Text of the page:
Whether they are raised in industrial fish farms or caught in the wild, fish have very few legal protections in how they’re treated or slaughtered. Wild fish often live in complex social groups, they use tools, and exhibit signs of anxiety and pain. However, fish are treated like commodities by the fishing industry.
Factory fish farms
More than a quarter of the fish eaten in Britain today are raised in aquafarms, spending their entire lives confined in tightly packed environments. In the factory farm industry, fish suffer for up to two years in water that has high levels of ammonia and nitrates. Parasites which feed on the gills, organs and blood of fish are common, as are bacterial infections.
Commercial fishing is cruelty to animals on a colossal scale, killing around a trillion animals worldwide every year. Ships the size of football fields use techniques such as longlining and gill nets.
In longlining, ships unreel up to 50 miles of line, each with hundreds of thousands of baited hooks. Gill nets, which range from 300 feet to seven miles in length, create large walls of nets that fish are unable to see. They inadvertently swim into them and many will suffocate or bleed to death.
The slaughter of fish is not covered by specific legislation. This results in a wide variety of cruel slaughter methods dependent on industry, company and species.
Fish are usually removed from the water and left to suffocate and die. They desperately attempt to escape as their gills collapse preventing them from being able to breathe.
Larger animals, such as tuna and swordfish, are usually clubbed to death. This often leads to an animal being injured but regaining consciousness and the process having to be repeated several times.
Beyond the cruelty
The fishing industry also has devastating effects on our planet and takes a toll on our health.
FISHING AND THE ENVIRONMENT
Industrial fishing and aquafarming both have environmental impacts. Factory farming of fish can lead to toxic water conditions. Ammonia, nitrates and parasites all have severe consequences.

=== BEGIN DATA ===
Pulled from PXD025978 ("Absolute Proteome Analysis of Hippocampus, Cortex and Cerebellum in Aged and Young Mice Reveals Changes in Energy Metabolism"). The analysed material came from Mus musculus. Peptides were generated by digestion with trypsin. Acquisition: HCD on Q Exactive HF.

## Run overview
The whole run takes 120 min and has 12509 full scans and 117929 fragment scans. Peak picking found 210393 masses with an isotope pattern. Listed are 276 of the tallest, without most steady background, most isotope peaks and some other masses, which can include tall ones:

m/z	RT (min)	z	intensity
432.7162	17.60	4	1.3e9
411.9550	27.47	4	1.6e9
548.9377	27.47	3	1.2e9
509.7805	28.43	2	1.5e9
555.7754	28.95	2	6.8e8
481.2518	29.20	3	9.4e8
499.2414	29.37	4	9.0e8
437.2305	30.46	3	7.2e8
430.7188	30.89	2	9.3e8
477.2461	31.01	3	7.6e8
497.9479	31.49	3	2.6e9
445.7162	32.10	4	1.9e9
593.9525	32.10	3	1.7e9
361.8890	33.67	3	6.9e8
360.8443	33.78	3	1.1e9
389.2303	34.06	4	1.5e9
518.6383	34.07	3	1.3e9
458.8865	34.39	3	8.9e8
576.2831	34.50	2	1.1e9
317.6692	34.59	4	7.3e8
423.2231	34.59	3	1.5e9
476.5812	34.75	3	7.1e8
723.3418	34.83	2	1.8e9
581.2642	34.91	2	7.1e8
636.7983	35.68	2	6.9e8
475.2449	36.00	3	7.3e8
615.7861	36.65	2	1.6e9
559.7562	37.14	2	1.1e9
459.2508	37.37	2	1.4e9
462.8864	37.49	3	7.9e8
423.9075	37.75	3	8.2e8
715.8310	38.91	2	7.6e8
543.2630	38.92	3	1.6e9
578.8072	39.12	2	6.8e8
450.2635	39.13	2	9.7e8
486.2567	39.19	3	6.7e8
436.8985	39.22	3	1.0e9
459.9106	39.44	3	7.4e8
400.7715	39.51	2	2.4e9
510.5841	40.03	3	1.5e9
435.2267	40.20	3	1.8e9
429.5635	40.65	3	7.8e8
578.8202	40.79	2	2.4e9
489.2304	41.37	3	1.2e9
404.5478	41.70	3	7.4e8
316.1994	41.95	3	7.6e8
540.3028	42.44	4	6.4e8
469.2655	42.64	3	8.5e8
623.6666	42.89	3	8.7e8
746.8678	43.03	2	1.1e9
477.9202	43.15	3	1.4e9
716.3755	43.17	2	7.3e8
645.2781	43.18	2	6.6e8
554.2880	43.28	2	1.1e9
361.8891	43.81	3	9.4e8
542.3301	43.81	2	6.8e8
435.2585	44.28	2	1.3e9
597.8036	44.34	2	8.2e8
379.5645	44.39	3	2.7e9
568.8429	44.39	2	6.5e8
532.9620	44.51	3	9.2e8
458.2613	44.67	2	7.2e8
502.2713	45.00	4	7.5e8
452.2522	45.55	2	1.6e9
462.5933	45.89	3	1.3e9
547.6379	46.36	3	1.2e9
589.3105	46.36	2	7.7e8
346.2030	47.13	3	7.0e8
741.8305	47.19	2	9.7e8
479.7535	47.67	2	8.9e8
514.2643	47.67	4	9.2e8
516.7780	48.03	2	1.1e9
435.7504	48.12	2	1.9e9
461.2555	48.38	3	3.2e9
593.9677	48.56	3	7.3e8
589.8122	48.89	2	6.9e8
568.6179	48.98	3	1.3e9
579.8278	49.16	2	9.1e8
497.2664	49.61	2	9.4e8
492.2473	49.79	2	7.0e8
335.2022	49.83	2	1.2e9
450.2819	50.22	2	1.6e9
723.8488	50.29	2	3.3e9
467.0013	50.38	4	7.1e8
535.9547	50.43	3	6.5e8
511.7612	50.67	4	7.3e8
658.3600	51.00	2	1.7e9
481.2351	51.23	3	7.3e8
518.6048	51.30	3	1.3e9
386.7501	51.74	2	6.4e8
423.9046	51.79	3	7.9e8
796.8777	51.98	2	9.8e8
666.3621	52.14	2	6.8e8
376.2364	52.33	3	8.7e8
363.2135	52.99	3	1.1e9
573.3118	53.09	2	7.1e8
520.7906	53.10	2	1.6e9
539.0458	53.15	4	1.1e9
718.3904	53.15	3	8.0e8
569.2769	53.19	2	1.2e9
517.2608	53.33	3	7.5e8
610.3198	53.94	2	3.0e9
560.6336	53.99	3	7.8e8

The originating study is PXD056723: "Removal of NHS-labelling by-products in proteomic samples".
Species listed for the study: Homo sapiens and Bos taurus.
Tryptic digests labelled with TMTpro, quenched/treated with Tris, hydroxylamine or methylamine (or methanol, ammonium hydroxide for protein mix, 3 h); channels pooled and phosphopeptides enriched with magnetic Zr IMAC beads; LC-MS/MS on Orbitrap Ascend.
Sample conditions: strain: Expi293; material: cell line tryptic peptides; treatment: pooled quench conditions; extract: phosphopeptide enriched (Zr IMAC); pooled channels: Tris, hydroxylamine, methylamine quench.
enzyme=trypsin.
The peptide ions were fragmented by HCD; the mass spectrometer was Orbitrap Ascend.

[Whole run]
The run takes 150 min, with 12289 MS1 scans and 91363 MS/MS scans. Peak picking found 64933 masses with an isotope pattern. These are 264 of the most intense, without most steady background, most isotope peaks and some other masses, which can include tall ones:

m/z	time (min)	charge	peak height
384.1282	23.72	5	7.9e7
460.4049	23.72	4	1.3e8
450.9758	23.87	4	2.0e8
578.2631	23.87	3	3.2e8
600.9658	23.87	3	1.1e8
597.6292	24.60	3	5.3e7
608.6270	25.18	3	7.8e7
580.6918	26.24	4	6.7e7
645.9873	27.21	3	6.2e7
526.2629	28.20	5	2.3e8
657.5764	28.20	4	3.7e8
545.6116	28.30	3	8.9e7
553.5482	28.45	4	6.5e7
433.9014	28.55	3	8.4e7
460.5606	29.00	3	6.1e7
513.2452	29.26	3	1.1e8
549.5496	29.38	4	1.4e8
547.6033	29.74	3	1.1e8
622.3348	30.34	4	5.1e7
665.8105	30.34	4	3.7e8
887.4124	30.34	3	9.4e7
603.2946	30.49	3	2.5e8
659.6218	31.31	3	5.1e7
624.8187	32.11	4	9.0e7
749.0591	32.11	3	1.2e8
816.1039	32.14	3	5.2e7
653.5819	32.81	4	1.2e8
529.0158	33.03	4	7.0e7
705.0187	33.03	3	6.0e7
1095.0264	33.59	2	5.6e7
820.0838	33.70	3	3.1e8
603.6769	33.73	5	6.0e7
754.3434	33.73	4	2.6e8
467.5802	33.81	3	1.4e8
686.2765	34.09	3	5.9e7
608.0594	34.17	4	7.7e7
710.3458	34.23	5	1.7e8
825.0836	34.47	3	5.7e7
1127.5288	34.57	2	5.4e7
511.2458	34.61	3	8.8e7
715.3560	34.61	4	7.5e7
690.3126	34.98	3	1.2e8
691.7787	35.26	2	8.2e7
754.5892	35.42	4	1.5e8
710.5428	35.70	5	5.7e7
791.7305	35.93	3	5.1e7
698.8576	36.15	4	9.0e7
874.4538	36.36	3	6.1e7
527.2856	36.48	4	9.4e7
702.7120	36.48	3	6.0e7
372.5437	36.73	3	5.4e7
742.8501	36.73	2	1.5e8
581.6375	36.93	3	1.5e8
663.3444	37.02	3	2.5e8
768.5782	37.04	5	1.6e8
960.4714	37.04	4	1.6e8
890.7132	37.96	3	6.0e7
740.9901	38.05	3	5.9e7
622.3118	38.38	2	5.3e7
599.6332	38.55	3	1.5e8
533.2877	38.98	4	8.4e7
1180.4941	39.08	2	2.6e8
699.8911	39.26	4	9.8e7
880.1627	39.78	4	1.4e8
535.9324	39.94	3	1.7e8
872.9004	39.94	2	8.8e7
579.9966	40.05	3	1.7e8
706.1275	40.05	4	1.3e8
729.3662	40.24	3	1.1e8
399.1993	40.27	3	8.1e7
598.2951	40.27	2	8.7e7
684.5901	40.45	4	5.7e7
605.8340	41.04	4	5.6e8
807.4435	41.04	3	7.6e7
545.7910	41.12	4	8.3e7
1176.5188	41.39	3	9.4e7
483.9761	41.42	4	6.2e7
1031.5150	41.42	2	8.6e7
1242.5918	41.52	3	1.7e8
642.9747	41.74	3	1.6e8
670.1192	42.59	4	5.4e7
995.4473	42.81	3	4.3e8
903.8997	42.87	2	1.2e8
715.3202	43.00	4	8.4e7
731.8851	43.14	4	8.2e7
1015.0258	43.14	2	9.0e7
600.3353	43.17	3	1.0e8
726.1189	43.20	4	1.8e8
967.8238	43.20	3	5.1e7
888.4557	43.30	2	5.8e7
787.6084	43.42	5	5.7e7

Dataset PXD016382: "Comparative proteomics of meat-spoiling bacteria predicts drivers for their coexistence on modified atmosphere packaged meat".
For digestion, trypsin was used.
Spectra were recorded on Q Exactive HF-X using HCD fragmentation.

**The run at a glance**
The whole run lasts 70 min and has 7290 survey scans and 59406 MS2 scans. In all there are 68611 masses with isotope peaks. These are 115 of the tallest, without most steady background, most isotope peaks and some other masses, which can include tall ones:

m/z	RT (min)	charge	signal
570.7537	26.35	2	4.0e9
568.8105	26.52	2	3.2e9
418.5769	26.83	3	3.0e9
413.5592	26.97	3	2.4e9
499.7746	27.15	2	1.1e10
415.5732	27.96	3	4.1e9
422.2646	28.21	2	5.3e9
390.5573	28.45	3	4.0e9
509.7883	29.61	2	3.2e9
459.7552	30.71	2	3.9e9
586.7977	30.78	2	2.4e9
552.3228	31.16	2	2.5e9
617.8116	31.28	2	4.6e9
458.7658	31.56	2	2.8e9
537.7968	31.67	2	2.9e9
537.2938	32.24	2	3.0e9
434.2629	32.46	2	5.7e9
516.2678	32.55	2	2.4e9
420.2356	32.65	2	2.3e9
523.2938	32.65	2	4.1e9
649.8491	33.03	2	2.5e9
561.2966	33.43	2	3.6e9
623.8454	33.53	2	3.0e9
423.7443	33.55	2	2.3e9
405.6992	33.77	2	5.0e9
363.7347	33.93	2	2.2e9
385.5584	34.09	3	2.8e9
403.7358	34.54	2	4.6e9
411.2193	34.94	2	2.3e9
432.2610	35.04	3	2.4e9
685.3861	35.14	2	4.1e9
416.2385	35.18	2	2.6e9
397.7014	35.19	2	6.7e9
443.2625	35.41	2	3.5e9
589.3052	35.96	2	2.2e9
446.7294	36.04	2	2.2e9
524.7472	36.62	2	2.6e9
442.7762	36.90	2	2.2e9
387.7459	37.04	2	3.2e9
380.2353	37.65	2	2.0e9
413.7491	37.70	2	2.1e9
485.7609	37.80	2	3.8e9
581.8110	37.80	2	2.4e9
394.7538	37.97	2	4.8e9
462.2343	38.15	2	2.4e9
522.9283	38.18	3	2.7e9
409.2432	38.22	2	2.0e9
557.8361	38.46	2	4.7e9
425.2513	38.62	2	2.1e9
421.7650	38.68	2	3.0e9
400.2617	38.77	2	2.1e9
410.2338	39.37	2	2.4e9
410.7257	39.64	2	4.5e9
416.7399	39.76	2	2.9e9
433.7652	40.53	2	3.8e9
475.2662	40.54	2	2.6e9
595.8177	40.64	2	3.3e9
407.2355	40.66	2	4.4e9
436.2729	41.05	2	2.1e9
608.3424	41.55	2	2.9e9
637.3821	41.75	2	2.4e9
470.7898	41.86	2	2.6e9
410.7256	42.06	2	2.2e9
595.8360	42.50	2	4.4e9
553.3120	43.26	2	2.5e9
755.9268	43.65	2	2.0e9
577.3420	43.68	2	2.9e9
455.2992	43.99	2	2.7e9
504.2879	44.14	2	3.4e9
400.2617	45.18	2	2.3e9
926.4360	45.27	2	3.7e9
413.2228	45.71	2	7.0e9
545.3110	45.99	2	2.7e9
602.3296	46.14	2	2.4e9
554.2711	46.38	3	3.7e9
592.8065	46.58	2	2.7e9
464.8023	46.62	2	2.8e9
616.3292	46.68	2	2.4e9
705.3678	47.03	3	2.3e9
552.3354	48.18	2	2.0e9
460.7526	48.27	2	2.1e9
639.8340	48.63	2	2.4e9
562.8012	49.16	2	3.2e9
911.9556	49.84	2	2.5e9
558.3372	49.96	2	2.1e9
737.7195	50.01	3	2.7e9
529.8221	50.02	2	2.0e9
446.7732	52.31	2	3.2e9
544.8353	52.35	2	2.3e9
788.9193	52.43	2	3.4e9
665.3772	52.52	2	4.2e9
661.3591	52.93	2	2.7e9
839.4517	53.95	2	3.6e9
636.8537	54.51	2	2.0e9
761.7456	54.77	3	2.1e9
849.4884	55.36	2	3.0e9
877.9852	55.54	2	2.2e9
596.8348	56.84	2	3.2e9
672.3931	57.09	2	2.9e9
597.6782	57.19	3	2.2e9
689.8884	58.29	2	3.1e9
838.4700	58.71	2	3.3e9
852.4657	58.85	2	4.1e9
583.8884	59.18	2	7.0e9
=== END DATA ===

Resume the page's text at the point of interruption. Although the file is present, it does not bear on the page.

Industrial-scale fishing operations have similarly devastating effects on the environment. Commercial fishing operations often use giant trawlers which scrape up fish – and everything else – off the ocean floor. This results in as much as 40 per cent of the global catch discarded overboard as bycatch.
Fishing and your health
There are several risks associated with consuming fish and other sea animals.
Many fish, including tuna, swordfish, shark and mackerel, are consistently high in mercury, which can harm the nervous system of a foetus or young child. Contaminants sometimes found in fish, such as dioxins and PCBs, have been linked to cancers and reproductive problems.
Those who consume fish ingest up to 11,000 tiny pieces of plastic every year, according to a study at the University of Plymouth. Though the long term health effects of this are not yet known, researchers think this could be leading to various health issues, including inflammation and muscular degeneration.
OUR WORK ON FISH
Abuses in Salmon Slaughterhouse
In 2021, Animal Equality investigated a salmon slaughterhouse in Scotland operated by the Scottish Salmon Company, which at the time of release was known to be a supplier of salmon to Waitrose and Co-op.
Showing how farmed salmon are killed, the pioneering footage was the first of its kind to be released in the UK. The investigation revealed several extremely serious animal welfare abuses, including a significant number of fish who were killed while fully conscious.